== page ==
The “See My Baby” chords and melody were conceived in 2019 in my New York apartment in a reunion and collaboration with my former student Max Rifkin some time after he had graduated college. Max was always an incredibly dedicated and talented guitarist and especially acoustic finger-style and traditional blues guitar. I worked with him throughout high school and during that time he taught himself banjo. At the University of Virginia, he joined a bluegrass band and kept getting better and better. We had written the instrumental “Out of Your Element, ” which we recorded live in my apartment years before for the Sailing for the Sun. Max is just such a special guy. Incredibly funny, kind, and smart above and beyond his obvious musical talents. It’s always a blast playing with him. We generally laugh together all the time (part of that is captured in the “Out of your Element” instrumental recording). He pushes me to stay on my game.
When we got together to play and write something, he brought his banjo, and “See My Baby” came together very quickly in about 20 minutes as an instrumental for the guitar and banjo. We recorded it on a voice memo and I went back to it to come up with a lyric that basically followed the instrumental melody lines. It was such feel good song that the lyric had to be happy.
My relationship with my partner was long-distance at the time and I wrote the song with an image of my visits to see her in Sausalito in my mind. She is the director of the San Francisco Zoo and my favorite line is “She spends her days at the local zoo, knows what the monkeys do…” iHeart Radio and Audacy suggested she use the music as part of the zoo’s radio ad campaign so I changed the last line for them to say “let’s have fun and be with the animals down at San Francisco Zoo.” They have been using it ever since and I played the song live for the Zoo’s big fundraiser this year to open for and introduce (Sly and) The Family Stone.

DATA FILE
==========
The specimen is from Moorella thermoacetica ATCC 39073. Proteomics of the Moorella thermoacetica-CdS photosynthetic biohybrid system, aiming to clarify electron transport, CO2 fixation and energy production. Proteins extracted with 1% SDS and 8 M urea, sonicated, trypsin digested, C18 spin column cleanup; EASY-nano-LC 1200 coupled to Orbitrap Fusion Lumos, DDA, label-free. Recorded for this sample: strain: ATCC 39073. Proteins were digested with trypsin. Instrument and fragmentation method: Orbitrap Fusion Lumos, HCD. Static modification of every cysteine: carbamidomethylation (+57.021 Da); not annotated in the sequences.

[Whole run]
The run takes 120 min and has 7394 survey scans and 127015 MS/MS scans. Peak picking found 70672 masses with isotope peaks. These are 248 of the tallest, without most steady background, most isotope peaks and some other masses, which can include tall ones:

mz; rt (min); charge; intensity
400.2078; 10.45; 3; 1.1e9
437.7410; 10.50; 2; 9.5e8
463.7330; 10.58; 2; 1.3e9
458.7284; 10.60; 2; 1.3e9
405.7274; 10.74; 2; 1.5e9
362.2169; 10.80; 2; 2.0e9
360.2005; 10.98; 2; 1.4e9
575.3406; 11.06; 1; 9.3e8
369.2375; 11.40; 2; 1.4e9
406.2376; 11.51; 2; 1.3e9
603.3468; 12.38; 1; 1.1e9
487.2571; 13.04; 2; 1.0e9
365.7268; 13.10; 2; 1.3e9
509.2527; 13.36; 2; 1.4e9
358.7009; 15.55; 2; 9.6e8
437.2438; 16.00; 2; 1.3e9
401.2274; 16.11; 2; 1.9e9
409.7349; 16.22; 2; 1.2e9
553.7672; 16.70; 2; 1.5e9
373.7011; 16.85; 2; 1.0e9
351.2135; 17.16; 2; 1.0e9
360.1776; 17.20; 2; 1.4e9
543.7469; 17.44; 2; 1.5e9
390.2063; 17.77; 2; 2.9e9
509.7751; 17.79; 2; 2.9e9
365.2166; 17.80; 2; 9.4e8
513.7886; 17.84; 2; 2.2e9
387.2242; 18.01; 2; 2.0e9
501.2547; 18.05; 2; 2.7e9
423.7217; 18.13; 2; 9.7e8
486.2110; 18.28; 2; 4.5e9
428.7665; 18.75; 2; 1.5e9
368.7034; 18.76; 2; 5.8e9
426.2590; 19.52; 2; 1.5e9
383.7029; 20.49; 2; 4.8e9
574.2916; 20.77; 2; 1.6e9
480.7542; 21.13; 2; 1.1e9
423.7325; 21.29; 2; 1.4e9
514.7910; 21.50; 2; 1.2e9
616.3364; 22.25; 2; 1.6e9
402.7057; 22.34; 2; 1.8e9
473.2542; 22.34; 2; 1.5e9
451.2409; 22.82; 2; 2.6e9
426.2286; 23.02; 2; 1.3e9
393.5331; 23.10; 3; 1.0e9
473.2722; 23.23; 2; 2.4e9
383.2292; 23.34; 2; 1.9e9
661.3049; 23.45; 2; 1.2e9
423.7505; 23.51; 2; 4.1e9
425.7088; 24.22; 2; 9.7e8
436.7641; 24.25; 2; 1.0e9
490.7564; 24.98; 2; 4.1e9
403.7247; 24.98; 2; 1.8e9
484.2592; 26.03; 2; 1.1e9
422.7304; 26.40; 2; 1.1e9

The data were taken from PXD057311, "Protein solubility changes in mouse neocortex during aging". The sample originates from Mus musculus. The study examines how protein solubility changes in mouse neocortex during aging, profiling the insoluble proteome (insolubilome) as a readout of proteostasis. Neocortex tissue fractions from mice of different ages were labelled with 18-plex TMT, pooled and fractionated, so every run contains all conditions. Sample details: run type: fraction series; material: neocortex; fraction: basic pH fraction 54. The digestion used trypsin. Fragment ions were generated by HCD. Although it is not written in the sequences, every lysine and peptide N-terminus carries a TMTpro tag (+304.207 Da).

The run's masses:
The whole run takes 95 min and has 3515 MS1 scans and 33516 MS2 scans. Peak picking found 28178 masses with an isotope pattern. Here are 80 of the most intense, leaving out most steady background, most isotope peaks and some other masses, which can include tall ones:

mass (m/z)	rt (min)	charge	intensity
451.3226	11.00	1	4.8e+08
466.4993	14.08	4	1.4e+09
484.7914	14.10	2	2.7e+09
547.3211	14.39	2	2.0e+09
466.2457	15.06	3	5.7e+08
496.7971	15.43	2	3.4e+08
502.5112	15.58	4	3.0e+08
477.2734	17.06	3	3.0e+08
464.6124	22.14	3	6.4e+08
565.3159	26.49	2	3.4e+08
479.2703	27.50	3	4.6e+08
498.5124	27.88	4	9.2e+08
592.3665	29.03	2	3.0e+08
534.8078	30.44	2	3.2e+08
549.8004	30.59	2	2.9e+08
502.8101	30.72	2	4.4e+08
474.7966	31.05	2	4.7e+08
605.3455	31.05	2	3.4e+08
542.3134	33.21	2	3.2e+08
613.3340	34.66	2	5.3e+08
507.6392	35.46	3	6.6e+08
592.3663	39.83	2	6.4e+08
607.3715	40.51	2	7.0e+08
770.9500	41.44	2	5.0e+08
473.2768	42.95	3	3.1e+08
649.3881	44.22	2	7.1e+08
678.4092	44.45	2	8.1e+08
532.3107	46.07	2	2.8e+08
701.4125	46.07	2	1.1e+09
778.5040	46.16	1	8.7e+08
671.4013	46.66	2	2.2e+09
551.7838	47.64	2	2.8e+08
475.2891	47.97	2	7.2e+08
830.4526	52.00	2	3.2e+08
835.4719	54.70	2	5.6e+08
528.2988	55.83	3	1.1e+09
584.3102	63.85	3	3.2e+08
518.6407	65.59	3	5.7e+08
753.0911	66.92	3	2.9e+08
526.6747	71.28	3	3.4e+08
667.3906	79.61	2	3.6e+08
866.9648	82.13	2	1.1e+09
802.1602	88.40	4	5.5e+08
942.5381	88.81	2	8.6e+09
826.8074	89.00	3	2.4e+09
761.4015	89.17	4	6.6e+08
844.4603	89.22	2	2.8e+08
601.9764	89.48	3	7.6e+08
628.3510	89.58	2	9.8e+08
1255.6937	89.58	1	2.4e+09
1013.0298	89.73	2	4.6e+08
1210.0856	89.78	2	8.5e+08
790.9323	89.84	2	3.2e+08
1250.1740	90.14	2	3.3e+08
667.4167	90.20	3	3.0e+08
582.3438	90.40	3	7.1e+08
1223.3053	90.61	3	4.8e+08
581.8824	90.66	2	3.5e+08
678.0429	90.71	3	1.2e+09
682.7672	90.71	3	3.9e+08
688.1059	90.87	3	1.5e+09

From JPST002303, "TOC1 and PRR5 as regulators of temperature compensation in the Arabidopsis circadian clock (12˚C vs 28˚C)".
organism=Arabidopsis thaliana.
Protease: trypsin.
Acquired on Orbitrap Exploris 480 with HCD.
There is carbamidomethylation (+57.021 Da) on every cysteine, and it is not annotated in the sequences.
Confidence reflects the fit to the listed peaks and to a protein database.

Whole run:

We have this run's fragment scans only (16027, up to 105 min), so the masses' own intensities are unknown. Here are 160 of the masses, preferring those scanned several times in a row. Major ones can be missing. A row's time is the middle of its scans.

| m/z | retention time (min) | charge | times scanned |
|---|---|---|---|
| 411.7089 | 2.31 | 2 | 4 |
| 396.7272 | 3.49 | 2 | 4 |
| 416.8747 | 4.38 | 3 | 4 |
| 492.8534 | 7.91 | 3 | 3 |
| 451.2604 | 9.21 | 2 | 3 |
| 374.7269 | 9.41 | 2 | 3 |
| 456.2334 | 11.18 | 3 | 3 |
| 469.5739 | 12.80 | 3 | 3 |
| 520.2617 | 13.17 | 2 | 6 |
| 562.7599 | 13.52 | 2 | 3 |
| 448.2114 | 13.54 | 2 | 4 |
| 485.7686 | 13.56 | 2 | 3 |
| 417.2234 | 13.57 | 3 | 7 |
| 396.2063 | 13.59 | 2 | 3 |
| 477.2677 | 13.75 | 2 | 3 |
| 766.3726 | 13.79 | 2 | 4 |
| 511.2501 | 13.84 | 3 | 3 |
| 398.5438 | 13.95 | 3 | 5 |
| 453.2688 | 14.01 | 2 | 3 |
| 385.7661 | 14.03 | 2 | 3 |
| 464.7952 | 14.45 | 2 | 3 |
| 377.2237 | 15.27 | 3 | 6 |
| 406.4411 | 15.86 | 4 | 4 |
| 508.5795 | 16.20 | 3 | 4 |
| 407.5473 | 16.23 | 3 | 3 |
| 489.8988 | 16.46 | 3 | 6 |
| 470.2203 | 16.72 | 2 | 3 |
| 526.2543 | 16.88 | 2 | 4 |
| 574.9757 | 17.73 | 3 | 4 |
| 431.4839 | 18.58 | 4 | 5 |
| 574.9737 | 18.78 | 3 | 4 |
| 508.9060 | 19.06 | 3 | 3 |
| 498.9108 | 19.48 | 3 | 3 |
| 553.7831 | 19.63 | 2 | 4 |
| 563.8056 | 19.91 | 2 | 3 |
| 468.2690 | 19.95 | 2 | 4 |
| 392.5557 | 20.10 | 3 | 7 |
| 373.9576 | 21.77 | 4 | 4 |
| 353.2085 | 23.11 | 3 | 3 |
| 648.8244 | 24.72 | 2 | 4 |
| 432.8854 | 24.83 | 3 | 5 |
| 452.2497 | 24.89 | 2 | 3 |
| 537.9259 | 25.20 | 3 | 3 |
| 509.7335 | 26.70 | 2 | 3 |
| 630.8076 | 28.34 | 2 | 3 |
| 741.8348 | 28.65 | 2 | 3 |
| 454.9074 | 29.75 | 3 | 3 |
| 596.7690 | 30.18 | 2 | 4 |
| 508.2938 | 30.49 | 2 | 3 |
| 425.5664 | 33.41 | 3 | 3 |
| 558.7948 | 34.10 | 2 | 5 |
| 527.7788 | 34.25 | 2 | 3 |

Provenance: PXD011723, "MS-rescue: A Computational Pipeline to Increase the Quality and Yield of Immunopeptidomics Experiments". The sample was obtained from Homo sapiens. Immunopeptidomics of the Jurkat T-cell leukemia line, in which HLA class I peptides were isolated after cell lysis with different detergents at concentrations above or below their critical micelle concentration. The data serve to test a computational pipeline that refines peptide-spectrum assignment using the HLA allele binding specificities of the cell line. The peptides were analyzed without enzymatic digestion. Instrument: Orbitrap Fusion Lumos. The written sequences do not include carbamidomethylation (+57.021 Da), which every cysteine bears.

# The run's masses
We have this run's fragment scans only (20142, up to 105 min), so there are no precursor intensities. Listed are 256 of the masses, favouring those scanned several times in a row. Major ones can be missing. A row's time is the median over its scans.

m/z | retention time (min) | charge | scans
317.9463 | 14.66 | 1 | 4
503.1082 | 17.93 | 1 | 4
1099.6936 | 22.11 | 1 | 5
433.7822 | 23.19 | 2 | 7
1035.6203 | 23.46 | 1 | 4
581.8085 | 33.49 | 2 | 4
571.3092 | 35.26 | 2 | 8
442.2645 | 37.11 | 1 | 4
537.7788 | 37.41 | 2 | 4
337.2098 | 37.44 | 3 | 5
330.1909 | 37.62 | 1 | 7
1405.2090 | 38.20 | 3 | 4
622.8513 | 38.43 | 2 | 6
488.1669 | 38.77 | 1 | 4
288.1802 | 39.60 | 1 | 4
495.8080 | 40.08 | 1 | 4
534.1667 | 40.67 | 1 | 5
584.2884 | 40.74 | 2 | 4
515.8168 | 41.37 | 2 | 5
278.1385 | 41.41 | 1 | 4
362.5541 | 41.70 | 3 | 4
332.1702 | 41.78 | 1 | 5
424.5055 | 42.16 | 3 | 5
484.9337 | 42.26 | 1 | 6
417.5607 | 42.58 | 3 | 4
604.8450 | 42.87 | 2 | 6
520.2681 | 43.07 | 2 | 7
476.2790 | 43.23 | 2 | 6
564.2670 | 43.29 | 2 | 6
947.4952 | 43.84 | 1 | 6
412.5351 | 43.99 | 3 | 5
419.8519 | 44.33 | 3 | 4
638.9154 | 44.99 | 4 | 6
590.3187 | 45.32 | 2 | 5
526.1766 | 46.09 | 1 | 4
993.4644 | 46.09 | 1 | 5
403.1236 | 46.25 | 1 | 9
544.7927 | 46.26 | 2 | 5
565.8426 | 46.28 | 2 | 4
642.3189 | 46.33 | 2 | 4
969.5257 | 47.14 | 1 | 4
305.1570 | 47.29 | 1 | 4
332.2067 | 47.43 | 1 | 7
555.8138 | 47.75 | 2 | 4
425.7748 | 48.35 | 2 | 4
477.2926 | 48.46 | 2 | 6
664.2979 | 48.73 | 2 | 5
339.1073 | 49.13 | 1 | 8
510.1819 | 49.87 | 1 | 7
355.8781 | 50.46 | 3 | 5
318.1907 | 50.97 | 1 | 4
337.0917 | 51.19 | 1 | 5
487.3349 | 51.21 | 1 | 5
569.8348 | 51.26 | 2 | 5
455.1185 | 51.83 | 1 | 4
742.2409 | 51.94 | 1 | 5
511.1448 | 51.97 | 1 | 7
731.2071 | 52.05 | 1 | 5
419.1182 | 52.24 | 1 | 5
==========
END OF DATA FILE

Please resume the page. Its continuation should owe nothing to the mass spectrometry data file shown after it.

On the final recording, produced by Adrian Harpham remotely during the pandemic after my move to Sausalito, I tripled the melody line from home on my Martin HD28, a Takamine using the Nashville high-strung tuning (a trick my good friend Jon Bendis turned me on to), and slide on my National Resonator. Adrian Harpham recorded the drums at his brand new basement studio in Philadelphia using drums in a New Orleans approach with claps and even some sticks on his washer and dryer. Fred Cash played upright bass in NYC. Steven Bernstein arranged and recorded all of the brass from his apartment in Nyack, NY. I invested in a Shure SM7B mic so I could record guitars and vocals from home in California. It’s a short tune packed with pure joy. I love the mix and arrangement. Max came to play it with me live at the Chelsea Table and Stage show with my band in New York last fall.
All About Jazz named it “Track of the Day” shortly after we released it on Ropeadope/Modern Icon Recordings in 2021, and Relix magazine featured it on one of their summer artist playlist compilations as well. It is the first single from my third album which we aim to complete this fall.